The Subversive Geometries of Ursula Schneider

Pies & Ponds opens at Marina Gallery

By David Provan

The Swiss painter Ursula Schneider, watching a fireworks display from her home on the Hudson, was inspired to translate those perfect spheres of exploding light into an “ideal … created by my mind” into a language of graphic symbols, distilled from the real world.

Pies & Ponds, works by Schneider, is on view at Marina Gallery in Cold Spring from Sept. 6 to 29. An opening reception for the artist will be held from 6 to 8 p.m. Friday, Sept. 6.

The painting "Two Pies," by Swiss painter Ursula Schneider  Image courtesy of Marina Gallery

The painting ”Two Pies,” by Swiss painter Ursula Schneider  (Image courtesy of Marina Gallery)

Schneider, an elfin presence with close-cropped grey hair and Le Corbusier glasses, was educated at the Kunstgewerbeschule in Zurich and the Keramische Fachschule in Bern. Emigrating to the U.S. in 1968, she received an MFA from the San Francisco Art Institute and went on to teach there, as well as at the Cooper Union and Sarah Lawrence College, where she is currently a professor.

Fireworks, Hudson River, the largest painting in the show, is also the seminal piece. From this representational river view – maybe a psychedelic take on a Hudson River School landscape – we witness the transformation of the three-dimensional world of the fireworks show into a flattened graph of shimmering color. All paintings, of course, reduce the real, dimensional world into a flat simulacrum, but Schneider pushes it further still, beyond classic methods of modeling and shading, into the super-flat realm of pie charts and graphs.

The painting Two Pies looks like a PowerPoint presentation run amock; two rainbow-striped pie charts, which would be at home in any corporate boardroom, collide in a splintering crunch of color. Throughout the show there is evidence of battling (or is it “interweaving?”) Twosomes: discs merge and then explode into refracted light. The graphic playfulness continues through Two Ponds #2 where we see, through two peepholes, a planetary whirl of concentric orbits. Schneider also enjoys layering-up the confusions and ambiguities. She’ll interrupt the concentric rings of “a stone dropped into a pond” with the jagged radii of those circles. And then, as if that’s not enough, she’ll toss a spiral into the mix, further dicing up the colors into a swirling vortex of confetti, as in the painting Concentric & Spiral.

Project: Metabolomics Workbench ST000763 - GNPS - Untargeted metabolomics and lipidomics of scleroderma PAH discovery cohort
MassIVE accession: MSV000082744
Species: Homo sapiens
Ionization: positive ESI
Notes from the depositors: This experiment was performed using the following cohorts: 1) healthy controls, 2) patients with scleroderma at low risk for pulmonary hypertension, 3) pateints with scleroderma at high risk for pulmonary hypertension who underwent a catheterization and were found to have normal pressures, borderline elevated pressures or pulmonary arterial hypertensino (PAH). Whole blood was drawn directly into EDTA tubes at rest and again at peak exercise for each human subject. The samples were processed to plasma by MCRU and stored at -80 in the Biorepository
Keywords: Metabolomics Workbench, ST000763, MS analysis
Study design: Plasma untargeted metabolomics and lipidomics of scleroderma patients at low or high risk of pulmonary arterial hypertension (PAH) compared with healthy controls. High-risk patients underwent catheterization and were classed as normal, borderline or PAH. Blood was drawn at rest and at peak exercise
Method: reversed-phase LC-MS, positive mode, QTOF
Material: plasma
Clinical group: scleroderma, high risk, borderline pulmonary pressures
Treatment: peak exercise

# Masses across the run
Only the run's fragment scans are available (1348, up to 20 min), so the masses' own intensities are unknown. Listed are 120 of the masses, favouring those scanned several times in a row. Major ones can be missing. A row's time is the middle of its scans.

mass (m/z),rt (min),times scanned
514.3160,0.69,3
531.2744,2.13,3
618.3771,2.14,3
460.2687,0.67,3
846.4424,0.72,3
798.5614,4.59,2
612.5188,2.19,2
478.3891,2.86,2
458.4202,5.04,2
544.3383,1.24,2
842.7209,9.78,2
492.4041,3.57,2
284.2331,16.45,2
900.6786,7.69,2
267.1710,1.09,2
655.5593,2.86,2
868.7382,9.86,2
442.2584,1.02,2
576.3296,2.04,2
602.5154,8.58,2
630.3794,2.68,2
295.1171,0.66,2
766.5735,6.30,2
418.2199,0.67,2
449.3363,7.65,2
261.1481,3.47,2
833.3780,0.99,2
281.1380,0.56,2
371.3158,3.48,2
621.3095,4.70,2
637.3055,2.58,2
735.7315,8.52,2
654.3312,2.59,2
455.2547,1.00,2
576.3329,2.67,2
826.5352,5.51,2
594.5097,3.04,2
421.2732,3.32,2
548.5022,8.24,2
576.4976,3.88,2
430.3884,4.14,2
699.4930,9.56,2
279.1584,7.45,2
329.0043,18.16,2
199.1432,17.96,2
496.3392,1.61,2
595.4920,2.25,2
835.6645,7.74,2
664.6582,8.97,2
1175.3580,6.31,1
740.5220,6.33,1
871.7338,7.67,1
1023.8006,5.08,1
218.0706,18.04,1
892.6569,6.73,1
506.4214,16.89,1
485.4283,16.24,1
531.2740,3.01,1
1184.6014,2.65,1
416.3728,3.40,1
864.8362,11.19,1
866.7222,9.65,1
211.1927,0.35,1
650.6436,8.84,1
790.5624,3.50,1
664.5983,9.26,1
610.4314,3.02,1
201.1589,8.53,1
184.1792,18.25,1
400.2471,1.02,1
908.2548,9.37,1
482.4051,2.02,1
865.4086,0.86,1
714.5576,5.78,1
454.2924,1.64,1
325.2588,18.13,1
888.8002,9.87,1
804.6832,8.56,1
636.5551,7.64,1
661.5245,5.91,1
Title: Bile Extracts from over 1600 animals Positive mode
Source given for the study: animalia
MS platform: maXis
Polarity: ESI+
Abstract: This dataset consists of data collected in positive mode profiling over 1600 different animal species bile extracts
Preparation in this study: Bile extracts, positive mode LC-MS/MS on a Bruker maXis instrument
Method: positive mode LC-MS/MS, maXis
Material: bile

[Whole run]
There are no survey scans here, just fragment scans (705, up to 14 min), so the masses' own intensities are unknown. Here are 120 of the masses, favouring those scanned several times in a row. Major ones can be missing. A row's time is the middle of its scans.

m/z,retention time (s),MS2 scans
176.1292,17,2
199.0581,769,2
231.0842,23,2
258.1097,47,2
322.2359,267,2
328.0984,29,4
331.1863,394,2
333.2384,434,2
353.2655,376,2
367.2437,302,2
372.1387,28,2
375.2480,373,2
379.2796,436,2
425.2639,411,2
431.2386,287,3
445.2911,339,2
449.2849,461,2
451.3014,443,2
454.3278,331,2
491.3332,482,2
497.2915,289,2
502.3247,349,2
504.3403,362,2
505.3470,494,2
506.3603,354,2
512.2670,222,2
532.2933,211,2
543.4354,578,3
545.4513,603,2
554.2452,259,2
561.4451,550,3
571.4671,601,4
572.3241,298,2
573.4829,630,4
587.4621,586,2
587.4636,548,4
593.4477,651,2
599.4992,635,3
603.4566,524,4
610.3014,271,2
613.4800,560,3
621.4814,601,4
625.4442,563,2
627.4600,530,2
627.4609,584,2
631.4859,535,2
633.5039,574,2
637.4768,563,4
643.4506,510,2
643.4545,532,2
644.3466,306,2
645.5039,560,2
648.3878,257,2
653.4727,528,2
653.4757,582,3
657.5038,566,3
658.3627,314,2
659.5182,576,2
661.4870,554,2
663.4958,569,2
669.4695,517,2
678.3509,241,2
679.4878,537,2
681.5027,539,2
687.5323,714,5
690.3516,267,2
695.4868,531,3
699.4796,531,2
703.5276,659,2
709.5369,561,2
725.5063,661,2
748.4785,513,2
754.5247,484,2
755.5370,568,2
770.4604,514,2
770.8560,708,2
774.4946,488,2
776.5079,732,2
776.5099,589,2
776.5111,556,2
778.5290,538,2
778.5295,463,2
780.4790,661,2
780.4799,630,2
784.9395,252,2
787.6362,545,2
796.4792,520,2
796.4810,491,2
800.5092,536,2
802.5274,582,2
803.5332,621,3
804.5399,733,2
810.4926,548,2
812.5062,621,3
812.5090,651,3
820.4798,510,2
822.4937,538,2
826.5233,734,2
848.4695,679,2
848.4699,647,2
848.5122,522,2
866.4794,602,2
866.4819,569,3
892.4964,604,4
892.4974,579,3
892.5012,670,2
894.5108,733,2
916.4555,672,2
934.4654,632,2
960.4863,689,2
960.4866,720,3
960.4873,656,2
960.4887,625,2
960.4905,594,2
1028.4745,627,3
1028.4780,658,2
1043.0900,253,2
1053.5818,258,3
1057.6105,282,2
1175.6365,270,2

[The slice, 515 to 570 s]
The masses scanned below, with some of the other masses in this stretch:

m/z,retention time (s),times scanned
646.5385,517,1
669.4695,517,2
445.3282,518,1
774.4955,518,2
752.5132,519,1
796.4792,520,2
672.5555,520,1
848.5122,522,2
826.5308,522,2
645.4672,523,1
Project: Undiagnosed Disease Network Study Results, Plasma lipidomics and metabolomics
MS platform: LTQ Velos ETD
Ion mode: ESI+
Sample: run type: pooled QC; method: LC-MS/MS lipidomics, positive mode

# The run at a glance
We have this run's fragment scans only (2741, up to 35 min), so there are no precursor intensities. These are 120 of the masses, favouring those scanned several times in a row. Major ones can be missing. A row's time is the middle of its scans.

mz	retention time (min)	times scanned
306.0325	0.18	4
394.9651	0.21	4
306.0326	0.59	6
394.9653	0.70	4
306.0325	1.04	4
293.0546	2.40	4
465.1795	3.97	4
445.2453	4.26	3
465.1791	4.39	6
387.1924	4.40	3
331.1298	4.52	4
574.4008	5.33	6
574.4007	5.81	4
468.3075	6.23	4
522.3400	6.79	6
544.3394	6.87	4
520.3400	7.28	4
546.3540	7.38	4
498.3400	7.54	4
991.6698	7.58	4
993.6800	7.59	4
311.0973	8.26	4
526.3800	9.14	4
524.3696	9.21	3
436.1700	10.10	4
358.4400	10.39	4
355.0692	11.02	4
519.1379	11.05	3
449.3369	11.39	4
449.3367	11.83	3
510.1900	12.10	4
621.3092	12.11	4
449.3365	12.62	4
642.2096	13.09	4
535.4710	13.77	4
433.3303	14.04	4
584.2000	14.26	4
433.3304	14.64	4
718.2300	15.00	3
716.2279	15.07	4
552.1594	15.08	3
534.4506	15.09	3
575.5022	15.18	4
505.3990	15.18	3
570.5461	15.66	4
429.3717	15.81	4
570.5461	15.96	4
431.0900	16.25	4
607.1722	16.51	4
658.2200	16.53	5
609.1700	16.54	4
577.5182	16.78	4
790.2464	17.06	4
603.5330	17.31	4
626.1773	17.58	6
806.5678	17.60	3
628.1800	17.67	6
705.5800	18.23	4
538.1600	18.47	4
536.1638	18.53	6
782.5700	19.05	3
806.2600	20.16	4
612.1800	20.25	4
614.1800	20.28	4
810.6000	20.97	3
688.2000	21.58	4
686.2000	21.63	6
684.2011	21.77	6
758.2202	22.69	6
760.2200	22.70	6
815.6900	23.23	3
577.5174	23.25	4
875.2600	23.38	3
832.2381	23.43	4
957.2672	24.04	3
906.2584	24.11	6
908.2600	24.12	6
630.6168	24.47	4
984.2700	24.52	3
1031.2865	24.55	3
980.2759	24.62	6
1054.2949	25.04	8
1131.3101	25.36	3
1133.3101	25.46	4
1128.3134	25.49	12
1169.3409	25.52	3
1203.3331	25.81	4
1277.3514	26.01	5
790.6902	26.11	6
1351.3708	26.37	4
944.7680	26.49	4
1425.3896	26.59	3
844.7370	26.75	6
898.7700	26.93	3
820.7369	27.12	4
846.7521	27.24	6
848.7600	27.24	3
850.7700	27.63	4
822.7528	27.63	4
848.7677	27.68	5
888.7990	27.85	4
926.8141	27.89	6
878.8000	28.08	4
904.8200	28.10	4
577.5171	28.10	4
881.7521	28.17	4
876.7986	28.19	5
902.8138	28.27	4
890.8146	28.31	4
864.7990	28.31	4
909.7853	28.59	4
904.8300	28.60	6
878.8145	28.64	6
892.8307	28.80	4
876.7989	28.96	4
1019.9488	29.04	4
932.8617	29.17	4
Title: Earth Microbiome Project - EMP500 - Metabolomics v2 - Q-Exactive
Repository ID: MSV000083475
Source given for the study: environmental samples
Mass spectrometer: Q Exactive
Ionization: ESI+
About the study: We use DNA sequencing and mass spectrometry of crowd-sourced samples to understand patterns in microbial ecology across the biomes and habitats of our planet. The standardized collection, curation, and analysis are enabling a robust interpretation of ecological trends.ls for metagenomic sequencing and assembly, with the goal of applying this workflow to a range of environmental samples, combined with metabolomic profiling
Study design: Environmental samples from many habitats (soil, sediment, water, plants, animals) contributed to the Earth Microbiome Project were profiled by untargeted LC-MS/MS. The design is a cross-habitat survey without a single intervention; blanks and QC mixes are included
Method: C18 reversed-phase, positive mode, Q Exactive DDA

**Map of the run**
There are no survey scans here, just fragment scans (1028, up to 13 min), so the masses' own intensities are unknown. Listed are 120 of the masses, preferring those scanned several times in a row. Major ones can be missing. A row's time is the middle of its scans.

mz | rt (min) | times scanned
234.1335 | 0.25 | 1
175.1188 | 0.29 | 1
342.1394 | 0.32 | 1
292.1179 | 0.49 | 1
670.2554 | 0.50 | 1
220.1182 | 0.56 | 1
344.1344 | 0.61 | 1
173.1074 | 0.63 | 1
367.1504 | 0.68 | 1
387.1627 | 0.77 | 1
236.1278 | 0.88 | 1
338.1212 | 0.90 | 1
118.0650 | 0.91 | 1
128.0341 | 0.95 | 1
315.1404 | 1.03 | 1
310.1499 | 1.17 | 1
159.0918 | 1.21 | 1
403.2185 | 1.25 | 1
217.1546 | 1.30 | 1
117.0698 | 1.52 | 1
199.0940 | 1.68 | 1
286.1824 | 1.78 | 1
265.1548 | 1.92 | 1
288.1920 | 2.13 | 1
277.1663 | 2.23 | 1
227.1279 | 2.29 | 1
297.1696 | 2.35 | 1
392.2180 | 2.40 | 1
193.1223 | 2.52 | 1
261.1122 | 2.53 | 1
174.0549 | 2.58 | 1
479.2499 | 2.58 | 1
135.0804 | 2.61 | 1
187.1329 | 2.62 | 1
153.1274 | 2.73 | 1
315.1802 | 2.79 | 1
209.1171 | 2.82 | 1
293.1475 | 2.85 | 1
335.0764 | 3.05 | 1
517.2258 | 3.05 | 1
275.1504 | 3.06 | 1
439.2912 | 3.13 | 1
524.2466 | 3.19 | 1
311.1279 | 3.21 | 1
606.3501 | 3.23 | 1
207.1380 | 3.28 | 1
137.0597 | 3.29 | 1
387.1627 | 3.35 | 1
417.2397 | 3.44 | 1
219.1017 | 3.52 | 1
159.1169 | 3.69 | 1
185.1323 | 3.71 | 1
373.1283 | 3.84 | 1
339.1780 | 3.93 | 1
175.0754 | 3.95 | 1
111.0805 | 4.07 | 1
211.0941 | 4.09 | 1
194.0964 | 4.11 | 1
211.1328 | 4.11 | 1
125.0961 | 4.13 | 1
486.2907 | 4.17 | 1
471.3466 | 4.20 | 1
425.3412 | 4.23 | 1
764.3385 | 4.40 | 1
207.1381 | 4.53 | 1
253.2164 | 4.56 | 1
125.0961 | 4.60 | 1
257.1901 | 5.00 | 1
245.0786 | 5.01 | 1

Schneider’s painting method is unique. She first makes what she calls “panels,” by laminating four layers of fine, nylon fabric with a clear liquid acrylic. The weave of the fabric layers intersect in subtle moiré patterns, hinting at the overlapping painted imagery that she will later apply. Then, using the drawing program Illustrator, she superimposes multiple elements into a single image which is eventually transferred to the semi-rigid panels and filled in with thin acrylic paint.

All these clashing dualities remind one of various philosophical and religious systems: the Tai-Chi symbol of the Taoists; the diagrams of Rudolph Steiner; the id/super-ego dichotomy of Freud; the Dionysian/Apollonian split of the ancient Greeks; even the eternal battle of good and evil in Christianity.  Schneider admits being informed by these ideas, but she refuses to divulge which ones. “I want the viewer to decide,” she says.

Pies & Ponds by Schneider is on view Sept. 6 through Sept. 29, at the Marina Gallery, 153 Main St., Cold Spring.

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